Finally, the converted text is placed in the Text property of the class instance (line 32).

Using the LineNumberBuilder class

When the user presses the "Add Line Numbers" button in the main window, the button's click event makes a call to a routine named ExecuteLineNumbering(). Here's what this routine looks like:

 1:  private void ExecuteLineNumbering()
 2:  {
 3:      if ( this.SourceMemo.Text.Length > 0 )
 4:      {
 5:          LineNumberBuilder builder = new LineNumberBuilder();
 6:
 7:          builder.Text = this.SourceMemo.Text;
 8:          builder.LineNumberPaddingWidth = 
                       Convert.ToInt32( this.eLineNumberPadding.Text );
 9:          builder.ConvertTabsToSpaces = this.cbConvertToSpaces.Checked;
10:          builder.TabToSpacesWidth = 
                       Convert.ToInt32( this.eTabPadding.Text );
11:
12:          builder.ConvertText();
13:          this.SourceMemo.Text = builder.Text;
14:      }
15:  }

First of all, we check (in line 3) to see if there's any text in the SourceMemo RichTextBox. If there is, we create a new instance of the LineNumberBuilder class (builder). In lines 7-10, we then populate the properties of this object with the data contained in the main window fields, including the contents of the RichTextBox. (To aid code readability, and out of sheer idleness, no error-checking is provided to trap invalid field values – this is left for you to do as homework.)

Finally, in line 12, we call the builder.ConvertText() method to number the lines. In line 13, the converted lines - now returned in our builder.Text property - are placed into the RichTextBox Text field, replacing the text that was originally pasted there.

Points of Interest

As you can see from the formatted code above, this handy little utility makes the job of explicating code in a book or a document very much easier to do. And it avoids having to pepper body text with code snippets which may be difficult to follow out of context. I certainly find it easier to follow code explanations when line numbers are referred to by an author.

Despite using a RichTextBox, this application doesn't handle rich-text formatting. There are two reasons for this: firstly, the documents/books I write don't really need or use syntax-highlighted text; secondly, the code required to properly handle RTF is much more complex and involves getting one's head around the Rich Text Format documentation. This is way out of scope for this article. This might seem a cop-out but, in this utility, the aim is to demonstrate a simple technique in an uncluttered way. If you want to preserve all of the font characteristics of your text, you should investigate this further on your own.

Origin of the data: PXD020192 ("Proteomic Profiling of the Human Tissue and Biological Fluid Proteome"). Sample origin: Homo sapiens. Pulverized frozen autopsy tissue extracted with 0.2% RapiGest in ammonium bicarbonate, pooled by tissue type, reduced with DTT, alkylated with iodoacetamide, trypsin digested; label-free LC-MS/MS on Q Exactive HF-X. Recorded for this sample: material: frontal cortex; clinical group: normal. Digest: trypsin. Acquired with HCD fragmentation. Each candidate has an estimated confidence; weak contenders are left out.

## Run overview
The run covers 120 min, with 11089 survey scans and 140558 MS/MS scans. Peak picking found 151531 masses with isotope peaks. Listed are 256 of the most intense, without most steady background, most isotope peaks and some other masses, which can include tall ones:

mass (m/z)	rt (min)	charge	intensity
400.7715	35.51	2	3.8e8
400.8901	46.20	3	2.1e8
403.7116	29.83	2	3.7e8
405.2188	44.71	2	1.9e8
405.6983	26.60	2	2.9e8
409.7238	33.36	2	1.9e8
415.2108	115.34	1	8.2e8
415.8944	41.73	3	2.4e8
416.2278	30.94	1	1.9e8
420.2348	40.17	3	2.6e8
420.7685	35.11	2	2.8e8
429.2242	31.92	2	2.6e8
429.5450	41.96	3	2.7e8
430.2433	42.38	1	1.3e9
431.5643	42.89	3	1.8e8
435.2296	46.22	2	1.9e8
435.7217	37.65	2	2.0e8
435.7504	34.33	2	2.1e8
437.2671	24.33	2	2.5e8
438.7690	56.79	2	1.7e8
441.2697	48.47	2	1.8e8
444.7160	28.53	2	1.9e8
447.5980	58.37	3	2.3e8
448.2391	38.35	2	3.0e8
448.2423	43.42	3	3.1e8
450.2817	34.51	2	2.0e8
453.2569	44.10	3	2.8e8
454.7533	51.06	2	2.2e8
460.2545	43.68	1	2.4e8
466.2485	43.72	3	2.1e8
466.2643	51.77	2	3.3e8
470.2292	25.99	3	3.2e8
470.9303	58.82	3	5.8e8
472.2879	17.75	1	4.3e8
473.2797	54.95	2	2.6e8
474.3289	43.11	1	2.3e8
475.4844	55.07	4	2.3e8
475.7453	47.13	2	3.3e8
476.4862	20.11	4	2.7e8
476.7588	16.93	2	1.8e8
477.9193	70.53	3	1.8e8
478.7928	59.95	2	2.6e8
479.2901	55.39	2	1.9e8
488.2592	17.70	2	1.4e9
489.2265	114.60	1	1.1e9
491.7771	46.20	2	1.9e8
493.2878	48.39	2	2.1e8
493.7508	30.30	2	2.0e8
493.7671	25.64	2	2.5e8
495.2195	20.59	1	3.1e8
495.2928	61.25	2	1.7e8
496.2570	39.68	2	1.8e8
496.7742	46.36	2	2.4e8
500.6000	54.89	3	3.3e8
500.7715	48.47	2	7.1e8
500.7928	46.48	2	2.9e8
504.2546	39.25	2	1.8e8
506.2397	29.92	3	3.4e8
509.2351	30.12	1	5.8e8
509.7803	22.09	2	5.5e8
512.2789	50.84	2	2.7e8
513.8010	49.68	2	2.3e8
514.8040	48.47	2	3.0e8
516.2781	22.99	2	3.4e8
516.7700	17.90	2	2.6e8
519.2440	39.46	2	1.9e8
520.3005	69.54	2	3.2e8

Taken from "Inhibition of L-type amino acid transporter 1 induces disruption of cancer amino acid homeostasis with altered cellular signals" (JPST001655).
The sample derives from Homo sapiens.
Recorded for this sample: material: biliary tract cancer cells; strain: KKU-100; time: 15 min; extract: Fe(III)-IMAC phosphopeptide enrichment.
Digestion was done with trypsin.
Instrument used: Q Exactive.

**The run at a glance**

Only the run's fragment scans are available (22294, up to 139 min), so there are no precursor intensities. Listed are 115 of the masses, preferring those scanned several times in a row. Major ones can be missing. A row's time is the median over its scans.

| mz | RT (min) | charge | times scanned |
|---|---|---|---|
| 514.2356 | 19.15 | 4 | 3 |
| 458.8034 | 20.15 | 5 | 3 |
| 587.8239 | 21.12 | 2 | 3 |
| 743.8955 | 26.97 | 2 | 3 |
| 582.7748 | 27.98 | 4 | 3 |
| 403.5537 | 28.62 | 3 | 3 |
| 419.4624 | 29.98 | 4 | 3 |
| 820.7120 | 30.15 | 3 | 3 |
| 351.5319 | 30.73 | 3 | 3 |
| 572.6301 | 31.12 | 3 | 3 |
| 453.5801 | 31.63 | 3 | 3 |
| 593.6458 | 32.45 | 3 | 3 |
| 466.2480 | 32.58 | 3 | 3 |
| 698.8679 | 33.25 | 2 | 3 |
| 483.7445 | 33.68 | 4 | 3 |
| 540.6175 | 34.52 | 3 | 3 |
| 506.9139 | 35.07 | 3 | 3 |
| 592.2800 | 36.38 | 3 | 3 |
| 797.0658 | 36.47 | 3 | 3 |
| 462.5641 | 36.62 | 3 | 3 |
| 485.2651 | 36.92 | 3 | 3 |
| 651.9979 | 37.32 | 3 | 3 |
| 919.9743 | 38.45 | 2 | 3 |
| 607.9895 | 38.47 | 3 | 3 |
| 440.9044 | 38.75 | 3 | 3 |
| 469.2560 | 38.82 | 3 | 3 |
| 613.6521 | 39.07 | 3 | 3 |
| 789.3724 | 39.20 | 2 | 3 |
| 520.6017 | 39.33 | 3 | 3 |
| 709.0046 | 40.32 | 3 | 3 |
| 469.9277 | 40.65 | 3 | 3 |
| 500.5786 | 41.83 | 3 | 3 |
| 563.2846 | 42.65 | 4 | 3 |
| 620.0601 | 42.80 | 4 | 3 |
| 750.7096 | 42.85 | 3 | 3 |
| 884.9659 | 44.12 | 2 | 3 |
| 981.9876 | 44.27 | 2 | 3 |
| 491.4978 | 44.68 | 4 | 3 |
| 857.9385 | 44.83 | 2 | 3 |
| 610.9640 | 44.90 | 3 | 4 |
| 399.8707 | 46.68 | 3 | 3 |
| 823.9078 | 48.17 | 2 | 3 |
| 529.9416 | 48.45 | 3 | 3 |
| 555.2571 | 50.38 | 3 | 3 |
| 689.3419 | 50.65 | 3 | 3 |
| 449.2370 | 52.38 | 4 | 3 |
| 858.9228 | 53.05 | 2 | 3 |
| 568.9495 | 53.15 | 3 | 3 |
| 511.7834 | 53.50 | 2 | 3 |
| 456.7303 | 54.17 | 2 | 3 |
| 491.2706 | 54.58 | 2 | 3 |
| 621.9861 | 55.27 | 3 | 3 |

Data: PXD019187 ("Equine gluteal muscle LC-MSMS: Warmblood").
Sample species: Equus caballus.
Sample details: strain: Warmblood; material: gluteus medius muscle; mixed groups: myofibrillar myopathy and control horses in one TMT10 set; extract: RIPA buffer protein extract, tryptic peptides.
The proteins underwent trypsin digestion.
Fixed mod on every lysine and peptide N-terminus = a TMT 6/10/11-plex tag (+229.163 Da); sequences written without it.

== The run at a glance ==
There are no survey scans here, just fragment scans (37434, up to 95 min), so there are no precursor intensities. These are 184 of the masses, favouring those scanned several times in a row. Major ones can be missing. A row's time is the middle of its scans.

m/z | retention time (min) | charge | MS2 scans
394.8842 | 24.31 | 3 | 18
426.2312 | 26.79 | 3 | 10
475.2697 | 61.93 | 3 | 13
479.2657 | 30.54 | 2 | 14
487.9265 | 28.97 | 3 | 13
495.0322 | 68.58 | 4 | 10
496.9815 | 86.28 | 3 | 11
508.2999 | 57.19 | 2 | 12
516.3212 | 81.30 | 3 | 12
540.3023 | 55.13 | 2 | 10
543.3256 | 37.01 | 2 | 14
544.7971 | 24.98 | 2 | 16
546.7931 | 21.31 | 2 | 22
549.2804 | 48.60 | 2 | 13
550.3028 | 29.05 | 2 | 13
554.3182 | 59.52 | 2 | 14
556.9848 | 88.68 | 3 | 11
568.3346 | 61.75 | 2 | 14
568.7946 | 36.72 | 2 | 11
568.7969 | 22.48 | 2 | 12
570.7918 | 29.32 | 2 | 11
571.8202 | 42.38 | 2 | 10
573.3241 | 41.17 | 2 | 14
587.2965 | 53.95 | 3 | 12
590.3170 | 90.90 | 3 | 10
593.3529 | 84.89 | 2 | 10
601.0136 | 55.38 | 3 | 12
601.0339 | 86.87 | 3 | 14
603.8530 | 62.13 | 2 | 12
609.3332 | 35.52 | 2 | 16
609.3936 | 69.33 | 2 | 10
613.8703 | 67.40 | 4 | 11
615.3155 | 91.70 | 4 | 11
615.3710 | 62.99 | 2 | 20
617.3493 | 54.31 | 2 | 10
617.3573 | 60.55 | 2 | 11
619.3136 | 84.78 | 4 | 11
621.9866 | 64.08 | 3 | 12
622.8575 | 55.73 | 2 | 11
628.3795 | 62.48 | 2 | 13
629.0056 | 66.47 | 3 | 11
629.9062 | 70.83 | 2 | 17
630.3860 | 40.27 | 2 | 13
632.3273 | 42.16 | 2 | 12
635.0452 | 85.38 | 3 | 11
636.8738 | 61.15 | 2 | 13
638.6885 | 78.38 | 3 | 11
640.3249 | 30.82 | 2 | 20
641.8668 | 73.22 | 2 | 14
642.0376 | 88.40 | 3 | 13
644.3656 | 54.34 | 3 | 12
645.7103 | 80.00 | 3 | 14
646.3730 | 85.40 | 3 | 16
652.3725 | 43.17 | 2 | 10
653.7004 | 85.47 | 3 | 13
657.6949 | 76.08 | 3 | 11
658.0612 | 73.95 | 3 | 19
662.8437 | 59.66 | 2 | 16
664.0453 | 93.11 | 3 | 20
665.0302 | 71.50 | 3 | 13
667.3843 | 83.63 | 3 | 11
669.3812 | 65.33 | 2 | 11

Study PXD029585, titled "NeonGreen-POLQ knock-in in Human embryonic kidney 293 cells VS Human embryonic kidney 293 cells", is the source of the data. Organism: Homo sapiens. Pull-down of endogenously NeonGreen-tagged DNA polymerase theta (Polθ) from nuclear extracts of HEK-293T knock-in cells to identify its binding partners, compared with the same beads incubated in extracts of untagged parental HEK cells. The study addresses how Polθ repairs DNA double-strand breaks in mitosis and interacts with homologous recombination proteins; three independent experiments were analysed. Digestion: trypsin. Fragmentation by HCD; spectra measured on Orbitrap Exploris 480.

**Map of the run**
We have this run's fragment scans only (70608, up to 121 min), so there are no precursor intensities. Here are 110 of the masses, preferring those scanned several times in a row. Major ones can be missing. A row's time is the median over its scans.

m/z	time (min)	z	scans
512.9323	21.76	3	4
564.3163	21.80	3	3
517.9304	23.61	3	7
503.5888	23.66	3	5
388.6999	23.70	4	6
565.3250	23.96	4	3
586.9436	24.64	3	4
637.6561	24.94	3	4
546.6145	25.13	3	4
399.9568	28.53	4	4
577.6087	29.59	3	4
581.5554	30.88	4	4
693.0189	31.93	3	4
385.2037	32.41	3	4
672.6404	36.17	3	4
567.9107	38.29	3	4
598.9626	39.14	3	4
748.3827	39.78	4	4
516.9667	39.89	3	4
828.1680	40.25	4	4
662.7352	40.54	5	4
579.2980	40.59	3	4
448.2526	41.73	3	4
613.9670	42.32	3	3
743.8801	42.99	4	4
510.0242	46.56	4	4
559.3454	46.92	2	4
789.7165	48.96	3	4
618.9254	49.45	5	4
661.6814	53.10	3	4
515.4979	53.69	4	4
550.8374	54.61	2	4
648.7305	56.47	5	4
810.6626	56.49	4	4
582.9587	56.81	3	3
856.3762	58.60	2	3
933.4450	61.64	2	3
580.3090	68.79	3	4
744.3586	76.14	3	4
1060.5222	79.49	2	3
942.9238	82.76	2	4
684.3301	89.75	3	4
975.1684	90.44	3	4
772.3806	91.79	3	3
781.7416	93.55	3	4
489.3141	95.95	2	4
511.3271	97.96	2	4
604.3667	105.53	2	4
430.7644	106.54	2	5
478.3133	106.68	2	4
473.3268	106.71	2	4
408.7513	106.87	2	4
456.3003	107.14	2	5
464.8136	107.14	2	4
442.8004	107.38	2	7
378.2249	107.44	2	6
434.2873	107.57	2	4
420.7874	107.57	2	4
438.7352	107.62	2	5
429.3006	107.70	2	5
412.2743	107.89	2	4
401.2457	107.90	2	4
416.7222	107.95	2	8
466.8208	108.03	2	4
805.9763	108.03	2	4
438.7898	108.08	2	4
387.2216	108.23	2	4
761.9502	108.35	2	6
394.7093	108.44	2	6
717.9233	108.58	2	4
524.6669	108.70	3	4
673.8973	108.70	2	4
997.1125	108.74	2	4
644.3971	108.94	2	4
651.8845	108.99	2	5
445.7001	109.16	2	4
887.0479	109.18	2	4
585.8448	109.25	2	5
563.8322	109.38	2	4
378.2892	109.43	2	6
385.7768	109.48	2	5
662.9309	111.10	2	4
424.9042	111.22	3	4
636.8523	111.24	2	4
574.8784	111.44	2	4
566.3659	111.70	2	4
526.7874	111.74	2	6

Finally, the demo project was built using Visual Studio .NET 2003. If you are using an earlier version of VS.NET, just use the source code as there is nothing in the LineNumberBuilder class that is specific to or dependent on VS.NET 2003.

History

This is the first (and only) version of this application... unless it breaks, in which case it's v0.1.1 Alpha.

License

This article has no explicit license attached to it but may contain usage terms in the article text or the download files themselves. If in doubt please contact the author via the discussion board below.

A list of licenses authors might use can be found here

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About the Author

Ken Mackenzie
Web Developer
United Kingdom United Kingdom
Ken is an employee of T-Systems UK Ltd, a British subsidiary of Deutsche Telekom GMBH. His role is that of Systems Integration Development Specialist in the UK. He works extensively in C#, building n-tier enterprise solutions, web applications, web services, windows apps, etc..

Comments and Discussions

 
QuestionHow Can Convert a Number To Text? PinmemberAbu Musa8-Nov-08 6:16 
GeneralMake line numbers unselectable Pinmemberdavidc91210-Aug-06 6:23 
GeneralRe: Make line numbers unselectable [modified] PinmemberShailendra Sason22-Sep-06 19:38 
Generalmaybe we can do some simple thing to get it better Pinmemberchen2qu12-Jul-05 18:33 
GeneralNot upto the expectation Pinmemberpawann8-Mar-05 18:34 
GeneralRe: Not upto the expectation PinmemberKen Mackenzie9-Mar-05 1:06 
GeneralNot upto the expectation Pinmemberpawann8-Mar-05 18:33 
GeneralVery Good Article for the Beginners Pinmemberspvarapu17-Feb-05 2:34 
GeneralRe: Very Good Article for the Beginners PinmemberKen Mackenzie21-Feb-05 2:49 
QuestionWhat is the use of it if...... Pinmembercatalin@post.ro25-Jun-04 6:45 
AnswerRe: What is the use of it if...... PinsussNot Author.25-Jun-04 7:51 
AnswerRe: What is the use of it if...... PinsussAnonymous25-Jun-04 7:55 
GeneralRe: What is the use of it if...... PinsitebuilderUwe Keim26-Jun-04 4:54